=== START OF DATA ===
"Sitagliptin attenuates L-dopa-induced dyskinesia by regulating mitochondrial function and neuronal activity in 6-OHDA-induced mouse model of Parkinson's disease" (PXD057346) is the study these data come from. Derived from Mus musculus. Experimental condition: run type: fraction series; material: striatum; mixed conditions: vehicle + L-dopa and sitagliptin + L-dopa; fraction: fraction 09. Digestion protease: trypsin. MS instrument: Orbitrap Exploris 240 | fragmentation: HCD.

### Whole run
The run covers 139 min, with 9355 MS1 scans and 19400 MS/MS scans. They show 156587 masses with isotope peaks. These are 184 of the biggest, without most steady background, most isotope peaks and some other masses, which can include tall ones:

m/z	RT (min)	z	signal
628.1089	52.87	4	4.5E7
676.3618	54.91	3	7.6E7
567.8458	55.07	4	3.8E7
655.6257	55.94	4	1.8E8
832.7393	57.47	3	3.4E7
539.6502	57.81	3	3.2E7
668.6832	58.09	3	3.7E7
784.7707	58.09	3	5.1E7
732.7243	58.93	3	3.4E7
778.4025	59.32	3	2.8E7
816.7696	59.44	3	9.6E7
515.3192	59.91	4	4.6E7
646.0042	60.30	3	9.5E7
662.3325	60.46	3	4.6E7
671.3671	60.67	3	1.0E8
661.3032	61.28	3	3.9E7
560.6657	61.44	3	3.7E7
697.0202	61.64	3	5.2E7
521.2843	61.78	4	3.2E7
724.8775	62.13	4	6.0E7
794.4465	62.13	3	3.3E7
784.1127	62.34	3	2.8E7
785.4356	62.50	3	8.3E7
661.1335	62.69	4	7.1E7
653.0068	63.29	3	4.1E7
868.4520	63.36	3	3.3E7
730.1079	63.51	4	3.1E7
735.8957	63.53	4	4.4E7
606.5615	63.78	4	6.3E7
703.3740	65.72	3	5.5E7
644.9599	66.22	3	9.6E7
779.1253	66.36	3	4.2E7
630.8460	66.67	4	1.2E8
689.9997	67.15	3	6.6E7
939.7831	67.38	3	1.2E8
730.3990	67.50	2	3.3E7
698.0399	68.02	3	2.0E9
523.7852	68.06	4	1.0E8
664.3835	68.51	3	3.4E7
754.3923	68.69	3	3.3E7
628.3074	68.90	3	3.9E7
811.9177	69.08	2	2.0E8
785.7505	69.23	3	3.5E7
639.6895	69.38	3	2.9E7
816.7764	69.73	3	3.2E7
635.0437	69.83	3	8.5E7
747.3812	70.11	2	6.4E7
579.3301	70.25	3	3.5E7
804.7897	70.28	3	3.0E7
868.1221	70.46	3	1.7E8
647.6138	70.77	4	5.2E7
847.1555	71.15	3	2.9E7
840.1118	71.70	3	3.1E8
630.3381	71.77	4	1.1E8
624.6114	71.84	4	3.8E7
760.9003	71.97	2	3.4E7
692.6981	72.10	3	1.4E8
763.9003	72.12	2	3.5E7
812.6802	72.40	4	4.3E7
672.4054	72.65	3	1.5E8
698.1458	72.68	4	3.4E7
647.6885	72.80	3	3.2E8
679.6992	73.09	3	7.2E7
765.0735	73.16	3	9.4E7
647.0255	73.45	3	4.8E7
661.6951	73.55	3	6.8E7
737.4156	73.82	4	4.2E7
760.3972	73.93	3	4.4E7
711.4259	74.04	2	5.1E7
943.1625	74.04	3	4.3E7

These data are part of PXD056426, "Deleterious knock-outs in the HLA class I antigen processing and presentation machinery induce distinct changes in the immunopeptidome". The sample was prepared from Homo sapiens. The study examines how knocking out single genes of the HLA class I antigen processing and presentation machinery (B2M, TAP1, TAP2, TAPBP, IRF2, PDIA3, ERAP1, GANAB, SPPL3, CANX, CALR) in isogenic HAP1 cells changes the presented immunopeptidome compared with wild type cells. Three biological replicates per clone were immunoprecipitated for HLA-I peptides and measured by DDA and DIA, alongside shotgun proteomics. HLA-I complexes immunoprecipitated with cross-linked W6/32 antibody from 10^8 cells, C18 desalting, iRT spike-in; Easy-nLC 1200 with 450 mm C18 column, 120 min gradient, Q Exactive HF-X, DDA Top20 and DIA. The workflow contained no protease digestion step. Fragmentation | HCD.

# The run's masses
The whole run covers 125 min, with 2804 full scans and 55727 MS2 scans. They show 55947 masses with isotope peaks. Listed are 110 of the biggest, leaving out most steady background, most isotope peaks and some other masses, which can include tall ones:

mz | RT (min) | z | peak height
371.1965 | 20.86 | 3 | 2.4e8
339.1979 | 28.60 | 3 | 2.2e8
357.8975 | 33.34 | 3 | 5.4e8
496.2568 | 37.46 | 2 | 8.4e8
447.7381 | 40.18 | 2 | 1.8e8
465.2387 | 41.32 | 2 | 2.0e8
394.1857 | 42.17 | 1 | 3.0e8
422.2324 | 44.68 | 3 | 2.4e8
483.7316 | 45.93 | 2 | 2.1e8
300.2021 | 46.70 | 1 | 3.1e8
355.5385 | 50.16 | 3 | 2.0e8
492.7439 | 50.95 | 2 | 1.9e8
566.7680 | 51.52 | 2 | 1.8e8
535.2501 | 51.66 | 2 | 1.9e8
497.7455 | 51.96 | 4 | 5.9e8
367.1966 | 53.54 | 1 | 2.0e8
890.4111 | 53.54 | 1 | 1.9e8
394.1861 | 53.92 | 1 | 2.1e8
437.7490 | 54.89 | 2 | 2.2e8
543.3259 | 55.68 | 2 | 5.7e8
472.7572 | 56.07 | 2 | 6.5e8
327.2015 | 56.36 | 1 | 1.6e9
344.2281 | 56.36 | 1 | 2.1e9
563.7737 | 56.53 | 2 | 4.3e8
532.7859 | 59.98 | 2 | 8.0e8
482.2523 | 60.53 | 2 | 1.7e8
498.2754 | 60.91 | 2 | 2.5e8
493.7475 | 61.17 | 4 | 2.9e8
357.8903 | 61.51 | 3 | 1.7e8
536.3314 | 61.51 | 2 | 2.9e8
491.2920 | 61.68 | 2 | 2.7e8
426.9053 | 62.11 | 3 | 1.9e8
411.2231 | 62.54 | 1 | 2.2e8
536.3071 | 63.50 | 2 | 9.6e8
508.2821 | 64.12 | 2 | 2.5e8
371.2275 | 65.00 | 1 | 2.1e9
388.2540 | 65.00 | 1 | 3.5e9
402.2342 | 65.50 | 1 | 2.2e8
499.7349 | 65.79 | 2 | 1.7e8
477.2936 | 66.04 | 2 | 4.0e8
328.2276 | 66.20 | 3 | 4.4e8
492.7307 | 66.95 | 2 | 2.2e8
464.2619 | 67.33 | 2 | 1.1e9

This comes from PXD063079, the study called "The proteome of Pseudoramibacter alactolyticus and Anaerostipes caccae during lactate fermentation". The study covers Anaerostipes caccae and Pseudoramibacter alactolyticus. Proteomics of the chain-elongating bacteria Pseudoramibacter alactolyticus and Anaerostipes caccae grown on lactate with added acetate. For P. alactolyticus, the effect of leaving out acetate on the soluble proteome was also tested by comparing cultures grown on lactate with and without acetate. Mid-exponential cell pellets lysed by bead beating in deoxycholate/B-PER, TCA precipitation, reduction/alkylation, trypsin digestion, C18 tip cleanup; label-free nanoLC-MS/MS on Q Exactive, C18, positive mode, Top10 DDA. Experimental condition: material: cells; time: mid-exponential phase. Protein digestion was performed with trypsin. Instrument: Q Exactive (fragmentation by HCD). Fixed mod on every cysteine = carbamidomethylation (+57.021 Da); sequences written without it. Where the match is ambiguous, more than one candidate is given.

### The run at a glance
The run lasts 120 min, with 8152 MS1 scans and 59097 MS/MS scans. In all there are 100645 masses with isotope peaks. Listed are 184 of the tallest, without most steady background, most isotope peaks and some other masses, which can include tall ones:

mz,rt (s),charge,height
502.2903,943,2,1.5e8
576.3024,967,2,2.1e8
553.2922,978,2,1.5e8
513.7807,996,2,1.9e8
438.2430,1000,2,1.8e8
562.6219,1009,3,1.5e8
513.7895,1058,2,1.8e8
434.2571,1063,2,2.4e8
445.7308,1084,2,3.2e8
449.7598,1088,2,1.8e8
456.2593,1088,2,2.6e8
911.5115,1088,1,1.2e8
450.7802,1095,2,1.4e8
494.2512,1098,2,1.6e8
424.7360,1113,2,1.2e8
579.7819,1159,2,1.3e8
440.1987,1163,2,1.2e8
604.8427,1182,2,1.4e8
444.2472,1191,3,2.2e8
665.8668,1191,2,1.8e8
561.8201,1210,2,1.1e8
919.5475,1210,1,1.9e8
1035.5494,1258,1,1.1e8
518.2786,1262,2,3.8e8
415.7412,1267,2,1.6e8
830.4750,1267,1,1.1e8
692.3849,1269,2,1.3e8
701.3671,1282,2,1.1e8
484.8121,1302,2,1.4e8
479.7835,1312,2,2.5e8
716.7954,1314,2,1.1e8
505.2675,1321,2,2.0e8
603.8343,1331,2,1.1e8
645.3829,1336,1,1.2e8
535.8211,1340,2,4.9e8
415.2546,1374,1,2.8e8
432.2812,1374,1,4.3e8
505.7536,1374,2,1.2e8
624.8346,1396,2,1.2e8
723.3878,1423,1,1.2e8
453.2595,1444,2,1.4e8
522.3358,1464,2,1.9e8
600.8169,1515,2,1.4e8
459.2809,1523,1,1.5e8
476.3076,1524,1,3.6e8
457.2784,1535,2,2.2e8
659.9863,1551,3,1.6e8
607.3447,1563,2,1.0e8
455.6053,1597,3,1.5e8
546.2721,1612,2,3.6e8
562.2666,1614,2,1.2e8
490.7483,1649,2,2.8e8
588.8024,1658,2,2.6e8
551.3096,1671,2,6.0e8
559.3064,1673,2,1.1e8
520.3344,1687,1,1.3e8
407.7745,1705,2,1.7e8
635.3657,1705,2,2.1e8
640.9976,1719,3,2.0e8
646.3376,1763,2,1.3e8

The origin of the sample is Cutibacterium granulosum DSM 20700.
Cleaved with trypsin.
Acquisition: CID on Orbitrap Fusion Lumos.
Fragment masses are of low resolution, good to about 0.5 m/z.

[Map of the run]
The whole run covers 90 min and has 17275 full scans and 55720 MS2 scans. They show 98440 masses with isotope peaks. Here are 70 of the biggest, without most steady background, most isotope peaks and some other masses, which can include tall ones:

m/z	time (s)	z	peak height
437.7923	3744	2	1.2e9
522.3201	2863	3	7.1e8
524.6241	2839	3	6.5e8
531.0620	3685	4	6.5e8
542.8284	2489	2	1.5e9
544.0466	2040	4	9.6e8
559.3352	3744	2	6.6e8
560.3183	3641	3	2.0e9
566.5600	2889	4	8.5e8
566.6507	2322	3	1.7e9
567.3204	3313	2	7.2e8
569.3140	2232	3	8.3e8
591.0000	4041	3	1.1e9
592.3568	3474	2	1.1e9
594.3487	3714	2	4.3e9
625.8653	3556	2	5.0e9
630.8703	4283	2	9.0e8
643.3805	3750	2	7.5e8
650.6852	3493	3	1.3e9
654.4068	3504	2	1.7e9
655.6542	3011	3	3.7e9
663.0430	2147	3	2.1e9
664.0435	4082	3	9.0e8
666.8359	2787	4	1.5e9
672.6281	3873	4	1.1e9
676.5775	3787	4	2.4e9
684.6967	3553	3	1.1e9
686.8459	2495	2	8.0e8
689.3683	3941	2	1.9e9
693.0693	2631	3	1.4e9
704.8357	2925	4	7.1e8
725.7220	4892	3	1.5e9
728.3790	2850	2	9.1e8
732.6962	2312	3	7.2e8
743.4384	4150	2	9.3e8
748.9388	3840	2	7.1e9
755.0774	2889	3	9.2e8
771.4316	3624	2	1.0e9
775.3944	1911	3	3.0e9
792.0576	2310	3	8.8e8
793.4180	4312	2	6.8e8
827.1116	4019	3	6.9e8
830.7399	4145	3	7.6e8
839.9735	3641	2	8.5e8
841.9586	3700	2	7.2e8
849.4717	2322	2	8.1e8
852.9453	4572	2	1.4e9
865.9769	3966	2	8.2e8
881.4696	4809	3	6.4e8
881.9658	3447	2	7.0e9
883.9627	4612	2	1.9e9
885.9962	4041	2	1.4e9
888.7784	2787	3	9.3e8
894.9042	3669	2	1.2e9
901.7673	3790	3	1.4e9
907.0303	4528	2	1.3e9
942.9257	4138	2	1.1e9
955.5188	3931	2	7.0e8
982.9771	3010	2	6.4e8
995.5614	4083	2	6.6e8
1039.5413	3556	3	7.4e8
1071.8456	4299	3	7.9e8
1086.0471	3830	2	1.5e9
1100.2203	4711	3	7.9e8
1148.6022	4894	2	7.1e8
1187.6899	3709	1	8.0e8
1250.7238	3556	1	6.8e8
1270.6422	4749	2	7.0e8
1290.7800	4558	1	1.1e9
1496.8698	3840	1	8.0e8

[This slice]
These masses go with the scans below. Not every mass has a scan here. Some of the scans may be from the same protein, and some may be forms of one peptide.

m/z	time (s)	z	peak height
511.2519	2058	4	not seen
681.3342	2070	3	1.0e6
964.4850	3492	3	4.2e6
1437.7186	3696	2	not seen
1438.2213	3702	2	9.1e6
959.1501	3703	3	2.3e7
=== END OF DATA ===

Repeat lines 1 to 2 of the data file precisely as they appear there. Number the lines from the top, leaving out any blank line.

"Sitagliptin attenuates L-dopa-induced dyskinesia by regulating mitochondrial function and neuronal activity in 6-OHDA-induced mouse model of Parkinson's disease" (PXD057346) is the study these data come from. Derived from Mus musculus. Experimental condition: run type: fraction series; material: striatum; mixed conditions: vehicle + L-dopa and sitagliptin + L-dopa; fraction: fraction 09. Digestion protease: trypsin. MS instrument: Orbitrap Exploris 240 | fragmentation: HCD.

### Whole run